Pacific Alum to share personal lens on politics and sports
The In Your Facelecture series is wrapping up, with its last speaker, Pacific University alum DeVon Pouncey, presenting on October 31 at 2:15 pm. Pouncey is an experienced sports journalist, podcast host, and influential social and political activist. Professor Jules Boykoff, Department Chair of Politics and Government and the organizer of this speaker series, commented, “DeVon has feet firmly planted in the political world and the sports world. His work over the last decade has been cutting-edge when thinking about the nexus of politics, culture, and sports… I wanted to give him an opportunity to present his thoughts about these different areas in one power-packed lecture.”
The Pacific Index recently caught up with Pouncey over Zoom.
The Index: I understand you are Pacific alumni! What did you study at Pacific University?
DeVon Pouncey: I graduated from Pacific with a Bachelor of General Media.
The Index: What was your experience with sports growing up?
DP: I grew up in a town where sports was everything. Sport was a form of survival for me growing up in the inner city. Growing up, I loved sports—so it wasn’t solely a survival mechanism. Sports had a deep connection in my family… My dad was an athlete and a coach of our youth sports clubs, and my brother and I were in sports together.
The Index: What sparked your interest in analyzing how sports intersect with gender, race, and politics?
DP: Taking the Sports and Politics class at Pacific made me realize how sports and politics affected and impacted my life journey. When I took this class, Colin Kaepernick started protesting, and I was getting into sports broadcasting. With the timing of everything, it all started to click for me, and I no longer viewed sports as just survival. Sports by that time were 1000 percent a part of me. I began to think more critically about sports through the lens of my identity and life journey. My podcast “Wake Up and Win” focuses on the intersection of politics and sports. Starting my podcast was also heavily influenced by the Sports and Politics course and the In Your Face lecture series.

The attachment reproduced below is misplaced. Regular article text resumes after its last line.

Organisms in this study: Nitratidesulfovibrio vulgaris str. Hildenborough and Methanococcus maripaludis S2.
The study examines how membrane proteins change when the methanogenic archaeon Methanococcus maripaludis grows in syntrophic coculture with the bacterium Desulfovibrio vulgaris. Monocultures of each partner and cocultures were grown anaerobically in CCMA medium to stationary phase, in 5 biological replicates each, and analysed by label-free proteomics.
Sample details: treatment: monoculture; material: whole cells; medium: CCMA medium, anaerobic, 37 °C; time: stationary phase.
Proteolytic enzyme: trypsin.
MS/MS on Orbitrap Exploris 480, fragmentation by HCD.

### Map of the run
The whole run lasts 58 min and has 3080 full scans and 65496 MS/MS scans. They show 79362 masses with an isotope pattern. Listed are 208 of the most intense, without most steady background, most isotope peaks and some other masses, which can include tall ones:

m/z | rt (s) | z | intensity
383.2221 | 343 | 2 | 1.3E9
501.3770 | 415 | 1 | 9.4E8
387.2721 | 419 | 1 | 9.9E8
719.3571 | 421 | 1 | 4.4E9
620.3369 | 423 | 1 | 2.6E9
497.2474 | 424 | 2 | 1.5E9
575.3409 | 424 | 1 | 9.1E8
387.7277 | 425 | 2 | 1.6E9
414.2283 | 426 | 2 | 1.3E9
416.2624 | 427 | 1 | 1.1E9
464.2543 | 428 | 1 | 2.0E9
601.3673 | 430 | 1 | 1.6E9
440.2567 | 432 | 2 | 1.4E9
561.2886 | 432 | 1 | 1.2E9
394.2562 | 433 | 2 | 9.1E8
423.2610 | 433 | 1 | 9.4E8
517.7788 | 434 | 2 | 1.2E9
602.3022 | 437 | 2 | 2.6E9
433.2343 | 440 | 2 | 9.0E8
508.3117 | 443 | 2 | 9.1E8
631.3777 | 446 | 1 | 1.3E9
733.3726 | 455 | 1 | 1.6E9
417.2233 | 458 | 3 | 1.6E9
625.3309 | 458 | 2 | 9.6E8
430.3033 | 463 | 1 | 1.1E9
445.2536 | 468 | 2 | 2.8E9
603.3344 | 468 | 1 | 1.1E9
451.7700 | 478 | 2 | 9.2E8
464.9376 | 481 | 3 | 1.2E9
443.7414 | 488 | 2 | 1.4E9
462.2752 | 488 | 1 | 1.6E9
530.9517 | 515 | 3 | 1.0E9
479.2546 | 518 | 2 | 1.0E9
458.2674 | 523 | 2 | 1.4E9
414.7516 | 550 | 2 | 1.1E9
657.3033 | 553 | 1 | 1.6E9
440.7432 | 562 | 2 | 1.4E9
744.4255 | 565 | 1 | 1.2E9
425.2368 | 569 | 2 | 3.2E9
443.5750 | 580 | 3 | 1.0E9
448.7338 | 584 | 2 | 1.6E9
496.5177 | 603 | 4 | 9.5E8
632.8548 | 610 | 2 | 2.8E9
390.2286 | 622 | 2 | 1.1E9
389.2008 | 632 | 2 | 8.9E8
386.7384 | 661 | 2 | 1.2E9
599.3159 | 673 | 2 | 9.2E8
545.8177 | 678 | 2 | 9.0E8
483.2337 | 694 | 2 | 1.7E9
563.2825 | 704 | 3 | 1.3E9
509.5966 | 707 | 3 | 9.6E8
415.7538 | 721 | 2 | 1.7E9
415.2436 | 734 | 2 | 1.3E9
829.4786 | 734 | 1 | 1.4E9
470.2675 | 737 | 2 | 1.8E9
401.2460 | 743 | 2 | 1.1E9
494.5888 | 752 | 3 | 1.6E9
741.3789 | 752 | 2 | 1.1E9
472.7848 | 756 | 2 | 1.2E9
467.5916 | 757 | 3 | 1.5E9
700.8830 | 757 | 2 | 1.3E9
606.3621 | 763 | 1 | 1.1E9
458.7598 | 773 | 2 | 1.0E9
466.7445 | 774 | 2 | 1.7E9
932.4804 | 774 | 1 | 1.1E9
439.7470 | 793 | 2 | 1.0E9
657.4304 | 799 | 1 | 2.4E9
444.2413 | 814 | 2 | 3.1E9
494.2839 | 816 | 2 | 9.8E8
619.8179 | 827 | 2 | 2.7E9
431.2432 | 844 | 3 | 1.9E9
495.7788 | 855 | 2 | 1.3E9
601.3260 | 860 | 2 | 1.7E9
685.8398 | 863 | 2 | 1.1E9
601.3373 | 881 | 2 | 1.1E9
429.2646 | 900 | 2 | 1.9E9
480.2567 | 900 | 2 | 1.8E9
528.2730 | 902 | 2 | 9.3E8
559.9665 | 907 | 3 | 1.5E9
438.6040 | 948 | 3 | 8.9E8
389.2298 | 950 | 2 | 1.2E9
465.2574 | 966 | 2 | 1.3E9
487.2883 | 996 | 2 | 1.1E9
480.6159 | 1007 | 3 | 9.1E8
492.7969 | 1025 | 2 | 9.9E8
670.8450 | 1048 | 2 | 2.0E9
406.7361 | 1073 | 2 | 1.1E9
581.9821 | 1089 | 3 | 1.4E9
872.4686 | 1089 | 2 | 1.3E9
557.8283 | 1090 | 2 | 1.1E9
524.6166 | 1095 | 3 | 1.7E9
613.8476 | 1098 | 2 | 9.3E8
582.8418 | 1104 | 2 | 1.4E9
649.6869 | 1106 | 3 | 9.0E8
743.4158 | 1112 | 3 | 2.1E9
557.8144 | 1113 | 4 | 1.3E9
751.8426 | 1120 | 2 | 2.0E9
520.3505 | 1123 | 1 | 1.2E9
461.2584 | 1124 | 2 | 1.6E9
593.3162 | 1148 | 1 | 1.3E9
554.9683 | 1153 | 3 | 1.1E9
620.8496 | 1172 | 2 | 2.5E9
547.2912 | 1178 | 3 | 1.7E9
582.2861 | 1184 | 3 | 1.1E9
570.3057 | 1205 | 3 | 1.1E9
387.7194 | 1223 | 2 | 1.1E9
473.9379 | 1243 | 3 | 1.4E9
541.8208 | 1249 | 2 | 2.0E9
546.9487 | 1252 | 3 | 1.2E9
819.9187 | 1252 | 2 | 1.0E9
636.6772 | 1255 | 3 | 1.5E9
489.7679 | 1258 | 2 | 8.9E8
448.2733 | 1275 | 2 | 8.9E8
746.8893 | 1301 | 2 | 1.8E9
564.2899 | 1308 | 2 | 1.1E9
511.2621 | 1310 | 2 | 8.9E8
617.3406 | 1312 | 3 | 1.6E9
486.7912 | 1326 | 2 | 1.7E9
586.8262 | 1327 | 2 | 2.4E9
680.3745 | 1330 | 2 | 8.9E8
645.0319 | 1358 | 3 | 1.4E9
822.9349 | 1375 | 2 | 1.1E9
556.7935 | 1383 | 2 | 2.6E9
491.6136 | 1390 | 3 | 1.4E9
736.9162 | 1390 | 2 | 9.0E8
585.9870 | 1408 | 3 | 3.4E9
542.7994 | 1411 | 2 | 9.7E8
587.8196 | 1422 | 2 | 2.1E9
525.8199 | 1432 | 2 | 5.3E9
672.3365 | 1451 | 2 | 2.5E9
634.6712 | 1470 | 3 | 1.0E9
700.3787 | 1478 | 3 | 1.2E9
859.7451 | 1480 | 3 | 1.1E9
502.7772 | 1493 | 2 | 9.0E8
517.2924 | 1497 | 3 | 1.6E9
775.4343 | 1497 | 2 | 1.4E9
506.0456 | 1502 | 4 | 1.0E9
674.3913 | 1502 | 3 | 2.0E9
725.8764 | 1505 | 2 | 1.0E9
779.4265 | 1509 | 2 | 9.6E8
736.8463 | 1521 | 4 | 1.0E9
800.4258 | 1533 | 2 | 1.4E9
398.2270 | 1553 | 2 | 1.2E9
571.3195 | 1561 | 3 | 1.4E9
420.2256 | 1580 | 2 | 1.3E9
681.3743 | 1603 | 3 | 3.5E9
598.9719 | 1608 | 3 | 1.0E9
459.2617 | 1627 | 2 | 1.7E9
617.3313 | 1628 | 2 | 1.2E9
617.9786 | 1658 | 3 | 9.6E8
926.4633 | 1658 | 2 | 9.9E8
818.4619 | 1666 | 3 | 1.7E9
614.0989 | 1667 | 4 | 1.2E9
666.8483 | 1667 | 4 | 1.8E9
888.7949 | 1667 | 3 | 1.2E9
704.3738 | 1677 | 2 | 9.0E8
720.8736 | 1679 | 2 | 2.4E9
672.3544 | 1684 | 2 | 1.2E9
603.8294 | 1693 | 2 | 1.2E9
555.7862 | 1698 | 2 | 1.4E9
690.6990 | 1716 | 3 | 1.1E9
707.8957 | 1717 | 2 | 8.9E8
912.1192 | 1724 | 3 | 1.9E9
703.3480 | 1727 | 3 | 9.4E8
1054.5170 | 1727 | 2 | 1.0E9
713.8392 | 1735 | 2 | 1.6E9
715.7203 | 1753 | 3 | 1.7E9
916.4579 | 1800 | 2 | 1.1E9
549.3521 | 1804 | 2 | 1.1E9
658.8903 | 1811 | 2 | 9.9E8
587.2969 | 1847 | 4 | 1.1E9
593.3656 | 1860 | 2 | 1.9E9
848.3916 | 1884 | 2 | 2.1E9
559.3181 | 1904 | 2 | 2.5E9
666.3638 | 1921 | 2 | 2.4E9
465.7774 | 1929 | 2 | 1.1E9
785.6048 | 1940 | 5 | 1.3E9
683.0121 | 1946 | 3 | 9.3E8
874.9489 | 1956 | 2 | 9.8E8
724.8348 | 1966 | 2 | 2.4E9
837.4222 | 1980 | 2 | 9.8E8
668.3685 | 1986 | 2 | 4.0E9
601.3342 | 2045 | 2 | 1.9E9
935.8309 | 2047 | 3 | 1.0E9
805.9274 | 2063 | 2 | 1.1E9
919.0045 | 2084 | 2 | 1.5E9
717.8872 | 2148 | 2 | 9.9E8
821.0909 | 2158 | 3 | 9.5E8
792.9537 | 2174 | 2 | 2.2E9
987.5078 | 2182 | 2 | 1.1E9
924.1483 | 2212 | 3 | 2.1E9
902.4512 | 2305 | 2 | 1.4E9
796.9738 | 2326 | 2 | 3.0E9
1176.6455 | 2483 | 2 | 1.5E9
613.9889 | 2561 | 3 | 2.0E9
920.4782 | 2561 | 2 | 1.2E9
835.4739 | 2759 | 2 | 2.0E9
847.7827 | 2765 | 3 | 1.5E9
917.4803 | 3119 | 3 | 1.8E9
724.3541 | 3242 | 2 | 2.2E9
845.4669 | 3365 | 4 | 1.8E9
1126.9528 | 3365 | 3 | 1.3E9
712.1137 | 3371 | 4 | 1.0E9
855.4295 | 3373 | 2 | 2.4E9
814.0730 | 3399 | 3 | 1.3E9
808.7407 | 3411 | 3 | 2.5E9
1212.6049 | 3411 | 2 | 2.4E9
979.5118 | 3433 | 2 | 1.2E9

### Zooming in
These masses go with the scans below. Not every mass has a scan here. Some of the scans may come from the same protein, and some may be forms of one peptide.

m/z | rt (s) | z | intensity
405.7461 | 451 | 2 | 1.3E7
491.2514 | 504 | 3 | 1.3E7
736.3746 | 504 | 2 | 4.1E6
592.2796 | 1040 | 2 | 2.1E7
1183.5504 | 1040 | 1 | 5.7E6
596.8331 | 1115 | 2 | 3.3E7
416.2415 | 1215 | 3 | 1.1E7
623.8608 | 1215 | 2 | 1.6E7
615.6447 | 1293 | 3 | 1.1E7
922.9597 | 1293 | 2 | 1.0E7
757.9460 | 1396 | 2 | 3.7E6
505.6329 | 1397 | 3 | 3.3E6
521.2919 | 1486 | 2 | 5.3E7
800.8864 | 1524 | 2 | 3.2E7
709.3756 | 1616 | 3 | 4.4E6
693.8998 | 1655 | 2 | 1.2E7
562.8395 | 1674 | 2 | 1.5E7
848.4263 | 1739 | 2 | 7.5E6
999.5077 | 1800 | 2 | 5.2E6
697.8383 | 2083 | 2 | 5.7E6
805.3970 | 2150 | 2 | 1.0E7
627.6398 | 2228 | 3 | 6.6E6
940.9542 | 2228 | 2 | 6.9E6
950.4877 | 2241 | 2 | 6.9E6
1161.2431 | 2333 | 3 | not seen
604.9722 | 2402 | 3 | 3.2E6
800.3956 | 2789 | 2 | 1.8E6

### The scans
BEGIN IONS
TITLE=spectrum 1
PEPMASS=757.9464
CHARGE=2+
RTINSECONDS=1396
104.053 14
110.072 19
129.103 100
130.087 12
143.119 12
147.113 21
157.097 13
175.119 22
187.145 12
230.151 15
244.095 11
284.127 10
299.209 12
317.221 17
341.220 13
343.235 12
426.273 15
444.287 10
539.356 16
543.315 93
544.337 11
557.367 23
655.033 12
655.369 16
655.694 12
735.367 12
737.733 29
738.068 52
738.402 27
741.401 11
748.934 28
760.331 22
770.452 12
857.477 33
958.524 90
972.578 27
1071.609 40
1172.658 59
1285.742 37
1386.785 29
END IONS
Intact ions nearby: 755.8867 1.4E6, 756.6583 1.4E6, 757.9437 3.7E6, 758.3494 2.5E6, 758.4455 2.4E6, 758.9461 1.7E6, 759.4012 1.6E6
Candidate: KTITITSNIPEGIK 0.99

The Index: What are your biggest life lessons from sports?
DP: Teamwork and working with people different from you towards a common goal. When you get into the real and professional worlds, you have to work with people to make things happen; these may be people who don’t identify with you. Also, being an athlete teaches you to push through adversity.
The Index: What work or advocacy do you do politically?
DP: I am the Vendor Program Director for an organization called Street Roots. We work very closely with the unhoused population [of Portland] and publish a weekly newspaper. We produce media as a catalyst for low-barrier income opportunities for unhoused people. Much of our media coverage tends to be more political-facing coverage. I oversee 300 unhoused people who sell our newspaper or whatever media we’re producing for them to be able to make an income. This has allowed me to do a lot more advocacy and policy work. Through my work at Street Roots, I have worked with local and federal policymakers. Also, I was a part of a project called Portland Street Response.
The Index: What will you be speaking about at Pacific?
DP: I’ll be talking about some of the creative ways I’ve brought sports and politics together through some of the political work I’ve done and my work in sports. I’ll also talk about gaining experience in as many sectors of media as I can and how I have allowed my experiences to enhance whatever project I am working on.
The Index: What is your advice to student-athletes who want to use their sport as a platform for awareness and social justice?
DP: Now is the best time to leverage your influence as a student-athlete to make a change! Always be willing to learn, and be courageous but humble. Go for it, and shoot your shot!
— Annette Leschensky